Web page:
I also own a less momentous Iron Horse mountain bike for non-road friendly treks.


"What the hell?!" - Mir.I.Am's reaction.

Any funny or interesting commuting story that you may want to share?

While living in New Mexico, I once carried home a 3 foot diameter tumbleweed on my back that I found to use as décor. It is a lot harder to bike one-handed with a large prickly odd-shaped object strewn over your shoulder!


Response from Sarah, "Tumbleweed in Taos, NM!" Obviously.

What do people (coworkers, friends) say when you tell them that you are a bike commuter?

“Oh my, is that safe?” “Do you even bike at night?”

If you’re surrounded in steel, it’s not necessarily safer than riding on top of steel. So yes, it is as safe as driving in a car, and yes I use bike lights.

How about bicycling advocacy? Are you active in any local or regional advocacy groups?


Anything else that you want to share with us?

YES, I’m renowned for a series of jumping photos in epic places — some of these places I was lucky enough to have had my bike along for the journey.


Jump photo time on the LA River trail.


Coronado Island in San Diego, leisure ride with Sarah's man Valentin for weekend warrior adventures.

Sarah, thanks for sharing your fun-fun photogs and awesome sauce profile with us.  You’ve reaffirmed my personal belief that women on bikes are just plain hot!  Want to show us your ride and tell us all about it, lovely Bike Commuters?  Then send an email and we’ll hook you up with a Commuter Profile questionnaire!  Email mir[at]bikecommuters[dot]com for details.


  1. meligrosa

    she is so fun, thx for the vibrant +inspiring interview.
    love hearing from the bikers in LA, i know there are tons of them for ea.time i visit, such a good uprising community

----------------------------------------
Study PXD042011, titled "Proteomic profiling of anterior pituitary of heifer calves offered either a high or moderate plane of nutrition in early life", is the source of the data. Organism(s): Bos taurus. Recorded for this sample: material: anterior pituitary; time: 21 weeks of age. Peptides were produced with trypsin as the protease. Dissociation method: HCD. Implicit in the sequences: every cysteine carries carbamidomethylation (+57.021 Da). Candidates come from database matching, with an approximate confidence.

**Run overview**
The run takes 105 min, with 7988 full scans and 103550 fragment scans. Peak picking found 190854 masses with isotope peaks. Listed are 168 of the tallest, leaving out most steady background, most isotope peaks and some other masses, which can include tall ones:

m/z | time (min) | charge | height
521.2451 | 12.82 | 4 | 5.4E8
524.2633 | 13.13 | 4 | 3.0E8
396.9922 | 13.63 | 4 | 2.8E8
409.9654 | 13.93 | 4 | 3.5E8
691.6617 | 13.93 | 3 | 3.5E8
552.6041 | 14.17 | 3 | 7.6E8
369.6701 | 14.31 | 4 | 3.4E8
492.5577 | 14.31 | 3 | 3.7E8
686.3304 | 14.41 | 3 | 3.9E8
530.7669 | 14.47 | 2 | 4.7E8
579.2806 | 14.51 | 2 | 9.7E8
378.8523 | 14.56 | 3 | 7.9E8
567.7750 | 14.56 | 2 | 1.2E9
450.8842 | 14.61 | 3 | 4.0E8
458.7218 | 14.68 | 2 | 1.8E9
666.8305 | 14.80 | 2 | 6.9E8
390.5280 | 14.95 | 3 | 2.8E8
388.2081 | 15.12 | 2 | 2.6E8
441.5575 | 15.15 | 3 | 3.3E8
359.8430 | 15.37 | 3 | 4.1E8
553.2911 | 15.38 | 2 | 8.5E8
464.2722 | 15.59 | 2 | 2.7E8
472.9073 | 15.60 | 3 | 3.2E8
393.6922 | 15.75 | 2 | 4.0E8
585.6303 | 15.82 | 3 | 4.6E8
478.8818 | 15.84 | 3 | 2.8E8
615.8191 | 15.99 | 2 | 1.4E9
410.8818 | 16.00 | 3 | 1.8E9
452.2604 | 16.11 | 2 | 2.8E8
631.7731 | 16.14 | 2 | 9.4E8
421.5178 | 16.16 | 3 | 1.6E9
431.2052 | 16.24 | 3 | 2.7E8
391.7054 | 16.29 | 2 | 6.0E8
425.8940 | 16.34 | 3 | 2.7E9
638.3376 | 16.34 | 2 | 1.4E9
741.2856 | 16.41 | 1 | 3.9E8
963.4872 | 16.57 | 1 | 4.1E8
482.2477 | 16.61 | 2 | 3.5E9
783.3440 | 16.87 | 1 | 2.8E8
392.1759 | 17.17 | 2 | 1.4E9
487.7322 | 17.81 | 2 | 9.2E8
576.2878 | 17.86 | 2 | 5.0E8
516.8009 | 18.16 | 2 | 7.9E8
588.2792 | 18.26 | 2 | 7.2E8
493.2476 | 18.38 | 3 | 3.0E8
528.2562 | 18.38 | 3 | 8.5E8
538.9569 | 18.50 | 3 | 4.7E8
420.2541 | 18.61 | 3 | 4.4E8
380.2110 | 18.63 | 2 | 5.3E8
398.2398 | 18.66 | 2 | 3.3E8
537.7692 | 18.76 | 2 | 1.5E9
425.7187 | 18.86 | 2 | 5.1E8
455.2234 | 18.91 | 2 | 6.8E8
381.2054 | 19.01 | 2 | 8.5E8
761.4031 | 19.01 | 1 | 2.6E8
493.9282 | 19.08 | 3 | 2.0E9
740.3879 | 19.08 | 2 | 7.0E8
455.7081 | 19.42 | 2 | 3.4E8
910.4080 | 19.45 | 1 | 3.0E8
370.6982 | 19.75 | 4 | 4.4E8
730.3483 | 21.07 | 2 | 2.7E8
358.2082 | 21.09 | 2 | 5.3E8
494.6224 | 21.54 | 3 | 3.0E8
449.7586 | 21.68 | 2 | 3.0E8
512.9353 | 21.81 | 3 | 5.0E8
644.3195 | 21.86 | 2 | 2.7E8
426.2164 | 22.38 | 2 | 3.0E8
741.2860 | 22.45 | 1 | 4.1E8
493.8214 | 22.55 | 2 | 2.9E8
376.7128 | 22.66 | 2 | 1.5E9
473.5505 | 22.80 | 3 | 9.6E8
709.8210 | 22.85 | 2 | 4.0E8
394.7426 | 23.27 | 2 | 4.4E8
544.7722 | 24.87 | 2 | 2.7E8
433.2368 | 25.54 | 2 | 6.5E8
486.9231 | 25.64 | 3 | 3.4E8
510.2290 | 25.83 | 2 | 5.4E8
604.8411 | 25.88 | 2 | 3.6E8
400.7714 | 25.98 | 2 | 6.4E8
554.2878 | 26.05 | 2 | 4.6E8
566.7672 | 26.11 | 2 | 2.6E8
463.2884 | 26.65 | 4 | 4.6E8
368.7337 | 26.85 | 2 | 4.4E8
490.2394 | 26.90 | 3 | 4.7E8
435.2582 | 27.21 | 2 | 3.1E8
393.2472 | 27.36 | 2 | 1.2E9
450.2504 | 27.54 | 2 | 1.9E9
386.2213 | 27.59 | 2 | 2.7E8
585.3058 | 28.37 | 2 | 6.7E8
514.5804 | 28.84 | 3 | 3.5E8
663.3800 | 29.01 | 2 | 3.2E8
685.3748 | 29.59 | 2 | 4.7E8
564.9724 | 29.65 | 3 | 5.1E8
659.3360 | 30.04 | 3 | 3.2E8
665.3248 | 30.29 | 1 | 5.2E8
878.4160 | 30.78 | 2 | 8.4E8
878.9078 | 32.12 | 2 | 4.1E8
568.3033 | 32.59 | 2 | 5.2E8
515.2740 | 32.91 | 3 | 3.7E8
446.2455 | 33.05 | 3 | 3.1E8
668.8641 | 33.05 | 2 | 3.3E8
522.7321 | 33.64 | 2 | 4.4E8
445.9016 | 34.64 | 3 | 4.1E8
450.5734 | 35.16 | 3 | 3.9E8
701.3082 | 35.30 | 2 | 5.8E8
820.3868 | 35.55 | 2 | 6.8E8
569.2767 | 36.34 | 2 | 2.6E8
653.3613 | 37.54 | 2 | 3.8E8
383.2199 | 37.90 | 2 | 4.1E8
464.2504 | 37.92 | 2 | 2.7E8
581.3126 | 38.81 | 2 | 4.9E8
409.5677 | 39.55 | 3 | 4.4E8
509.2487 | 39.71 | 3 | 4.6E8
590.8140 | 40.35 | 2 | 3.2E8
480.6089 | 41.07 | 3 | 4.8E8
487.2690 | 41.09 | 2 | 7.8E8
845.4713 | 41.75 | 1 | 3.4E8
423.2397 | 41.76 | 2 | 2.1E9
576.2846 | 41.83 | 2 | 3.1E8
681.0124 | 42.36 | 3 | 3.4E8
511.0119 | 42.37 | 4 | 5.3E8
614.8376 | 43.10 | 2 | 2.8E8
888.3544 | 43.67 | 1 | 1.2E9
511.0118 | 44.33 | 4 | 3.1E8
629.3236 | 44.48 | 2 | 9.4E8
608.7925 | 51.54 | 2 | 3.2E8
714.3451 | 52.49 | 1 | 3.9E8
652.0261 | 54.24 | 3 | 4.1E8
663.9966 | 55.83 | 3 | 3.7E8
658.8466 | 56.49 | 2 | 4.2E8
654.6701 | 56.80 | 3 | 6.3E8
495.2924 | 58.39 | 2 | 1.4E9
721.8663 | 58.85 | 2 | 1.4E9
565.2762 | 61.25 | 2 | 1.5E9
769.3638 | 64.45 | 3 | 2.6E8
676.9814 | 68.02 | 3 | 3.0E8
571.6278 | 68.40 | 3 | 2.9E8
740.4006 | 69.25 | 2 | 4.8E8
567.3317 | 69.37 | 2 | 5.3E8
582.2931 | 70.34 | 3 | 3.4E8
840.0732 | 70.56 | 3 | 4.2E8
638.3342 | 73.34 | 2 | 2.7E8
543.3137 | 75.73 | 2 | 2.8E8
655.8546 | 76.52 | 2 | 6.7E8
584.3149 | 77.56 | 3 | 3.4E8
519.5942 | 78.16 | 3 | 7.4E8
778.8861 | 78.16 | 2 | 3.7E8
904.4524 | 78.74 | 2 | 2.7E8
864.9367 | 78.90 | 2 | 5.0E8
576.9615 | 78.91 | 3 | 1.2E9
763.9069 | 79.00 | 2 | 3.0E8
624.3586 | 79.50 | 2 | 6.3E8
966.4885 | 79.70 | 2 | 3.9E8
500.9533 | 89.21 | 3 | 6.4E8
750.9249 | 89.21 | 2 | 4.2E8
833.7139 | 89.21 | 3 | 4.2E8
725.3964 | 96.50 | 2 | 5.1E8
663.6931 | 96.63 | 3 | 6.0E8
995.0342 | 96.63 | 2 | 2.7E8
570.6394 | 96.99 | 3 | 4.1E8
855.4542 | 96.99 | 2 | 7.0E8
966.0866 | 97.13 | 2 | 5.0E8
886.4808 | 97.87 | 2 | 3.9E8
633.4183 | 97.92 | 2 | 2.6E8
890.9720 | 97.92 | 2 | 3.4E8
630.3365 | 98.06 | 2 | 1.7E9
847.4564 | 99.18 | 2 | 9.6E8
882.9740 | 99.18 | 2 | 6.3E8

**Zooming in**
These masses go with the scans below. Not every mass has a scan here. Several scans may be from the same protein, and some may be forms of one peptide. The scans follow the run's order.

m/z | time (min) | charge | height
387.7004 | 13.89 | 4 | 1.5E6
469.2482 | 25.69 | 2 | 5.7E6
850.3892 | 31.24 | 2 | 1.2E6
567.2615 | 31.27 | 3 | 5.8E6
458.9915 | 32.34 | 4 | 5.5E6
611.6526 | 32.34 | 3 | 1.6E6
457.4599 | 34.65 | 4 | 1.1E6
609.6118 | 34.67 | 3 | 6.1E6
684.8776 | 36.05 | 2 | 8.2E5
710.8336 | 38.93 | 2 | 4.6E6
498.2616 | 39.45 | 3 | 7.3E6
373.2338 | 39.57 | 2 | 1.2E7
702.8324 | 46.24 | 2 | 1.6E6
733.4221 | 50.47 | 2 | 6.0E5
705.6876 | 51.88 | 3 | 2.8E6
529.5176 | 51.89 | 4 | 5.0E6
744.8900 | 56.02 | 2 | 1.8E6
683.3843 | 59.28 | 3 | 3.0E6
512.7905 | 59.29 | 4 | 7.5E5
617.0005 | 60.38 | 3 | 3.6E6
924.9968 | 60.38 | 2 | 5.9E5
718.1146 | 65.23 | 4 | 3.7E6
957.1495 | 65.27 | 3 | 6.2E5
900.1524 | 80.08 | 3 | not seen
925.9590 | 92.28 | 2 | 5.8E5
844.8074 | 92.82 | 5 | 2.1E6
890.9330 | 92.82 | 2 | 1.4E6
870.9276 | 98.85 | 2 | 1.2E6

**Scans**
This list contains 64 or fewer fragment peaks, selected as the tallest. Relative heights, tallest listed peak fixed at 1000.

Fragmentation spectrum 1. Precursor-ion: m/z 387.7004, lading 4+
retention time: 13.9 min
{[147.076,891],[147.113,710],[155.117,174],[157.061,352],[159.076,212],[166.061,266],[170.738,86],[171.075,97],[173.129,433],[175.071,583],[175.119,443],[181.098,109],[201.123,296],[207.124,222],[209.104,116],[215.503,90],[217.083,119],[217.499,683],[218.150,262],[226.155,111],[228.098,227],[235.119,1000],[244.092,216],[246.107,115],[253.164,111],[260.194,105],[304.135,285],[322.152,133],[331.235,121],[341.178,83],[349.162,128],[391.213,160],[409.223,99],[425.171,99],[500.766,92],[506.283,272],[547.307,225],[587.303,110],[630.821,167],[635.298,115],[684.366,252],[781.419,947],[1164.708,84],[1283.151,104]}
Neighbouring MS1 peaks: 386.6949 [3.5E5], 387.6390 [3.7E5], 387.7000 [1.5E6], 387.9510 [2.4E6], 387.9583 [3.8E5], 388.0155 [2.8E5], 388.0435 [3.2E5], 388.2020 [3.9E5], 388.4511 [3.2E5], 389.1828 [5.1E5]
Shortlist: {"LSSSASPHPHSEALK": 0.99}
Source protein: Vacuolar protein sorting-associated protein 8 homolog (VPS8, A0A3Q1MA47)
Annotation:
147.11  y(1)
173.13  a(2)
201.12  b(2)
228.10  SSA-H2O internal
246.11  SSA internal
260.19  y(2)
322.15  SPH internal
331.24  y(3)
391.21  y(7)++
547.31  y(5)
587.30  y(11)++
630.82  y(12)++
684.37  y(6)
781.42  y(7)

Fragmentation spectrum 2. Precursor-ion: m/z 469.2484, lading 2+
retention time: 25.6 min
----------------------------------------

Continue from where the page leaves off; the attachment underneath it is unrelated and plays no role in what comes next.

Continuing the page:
watta smile too <3

  2. ridonrides

    sarah is awesome! i especially liked how she said she deliberately chose her residence 2 miles from her work. i can’t stand how people gripe about how long and expensive their commute is (by car obviously) and then say how “lucky” i am to live so close to work. it was a conscious choice!!

  3. uhhh

    Something doesn’t add up here.

    Her commute is <2 miles in ~12 minutes.

    So, she rides a carbon fibre Madone in order to go 10 mph?

  4. Sarah

    Thanks meligrosa and ridonrides!! Yes, it’s funny to hear people gripe about long commutes in LA for that very reason! I hear it all the time!

    To uhhh:
    My daily commute speed hits 17mph on the 3 block stretches where I get all green lights, but being a responsible cyclist, I stop at all red lights. This stopping, slowing down and starting up cuts into an otherwise straight, short commute. In urban LA, there are LOTS of traffic lights unfortunately not timed very well for the pace of a cyclist. I usually stop at 3-5 lights during my commute, each of them taking .5-1 minute to change. Thus, were it not for annoying traffic lights, my commute may be 8 minutes.
    And, I picked a carbon fiber Madone so the thumps and bumps of potholes and crevices of poorly paved LA streets would be cushioned as much as possible. And so it would be easy to carry my ride up 2 flights of stairs in an apartment building.

    Thanks for your comments =)

  5. Mike Myers

    You can always tell the Southern California commuters’ bikes—no fenders. LOL

  6. Ghost Rider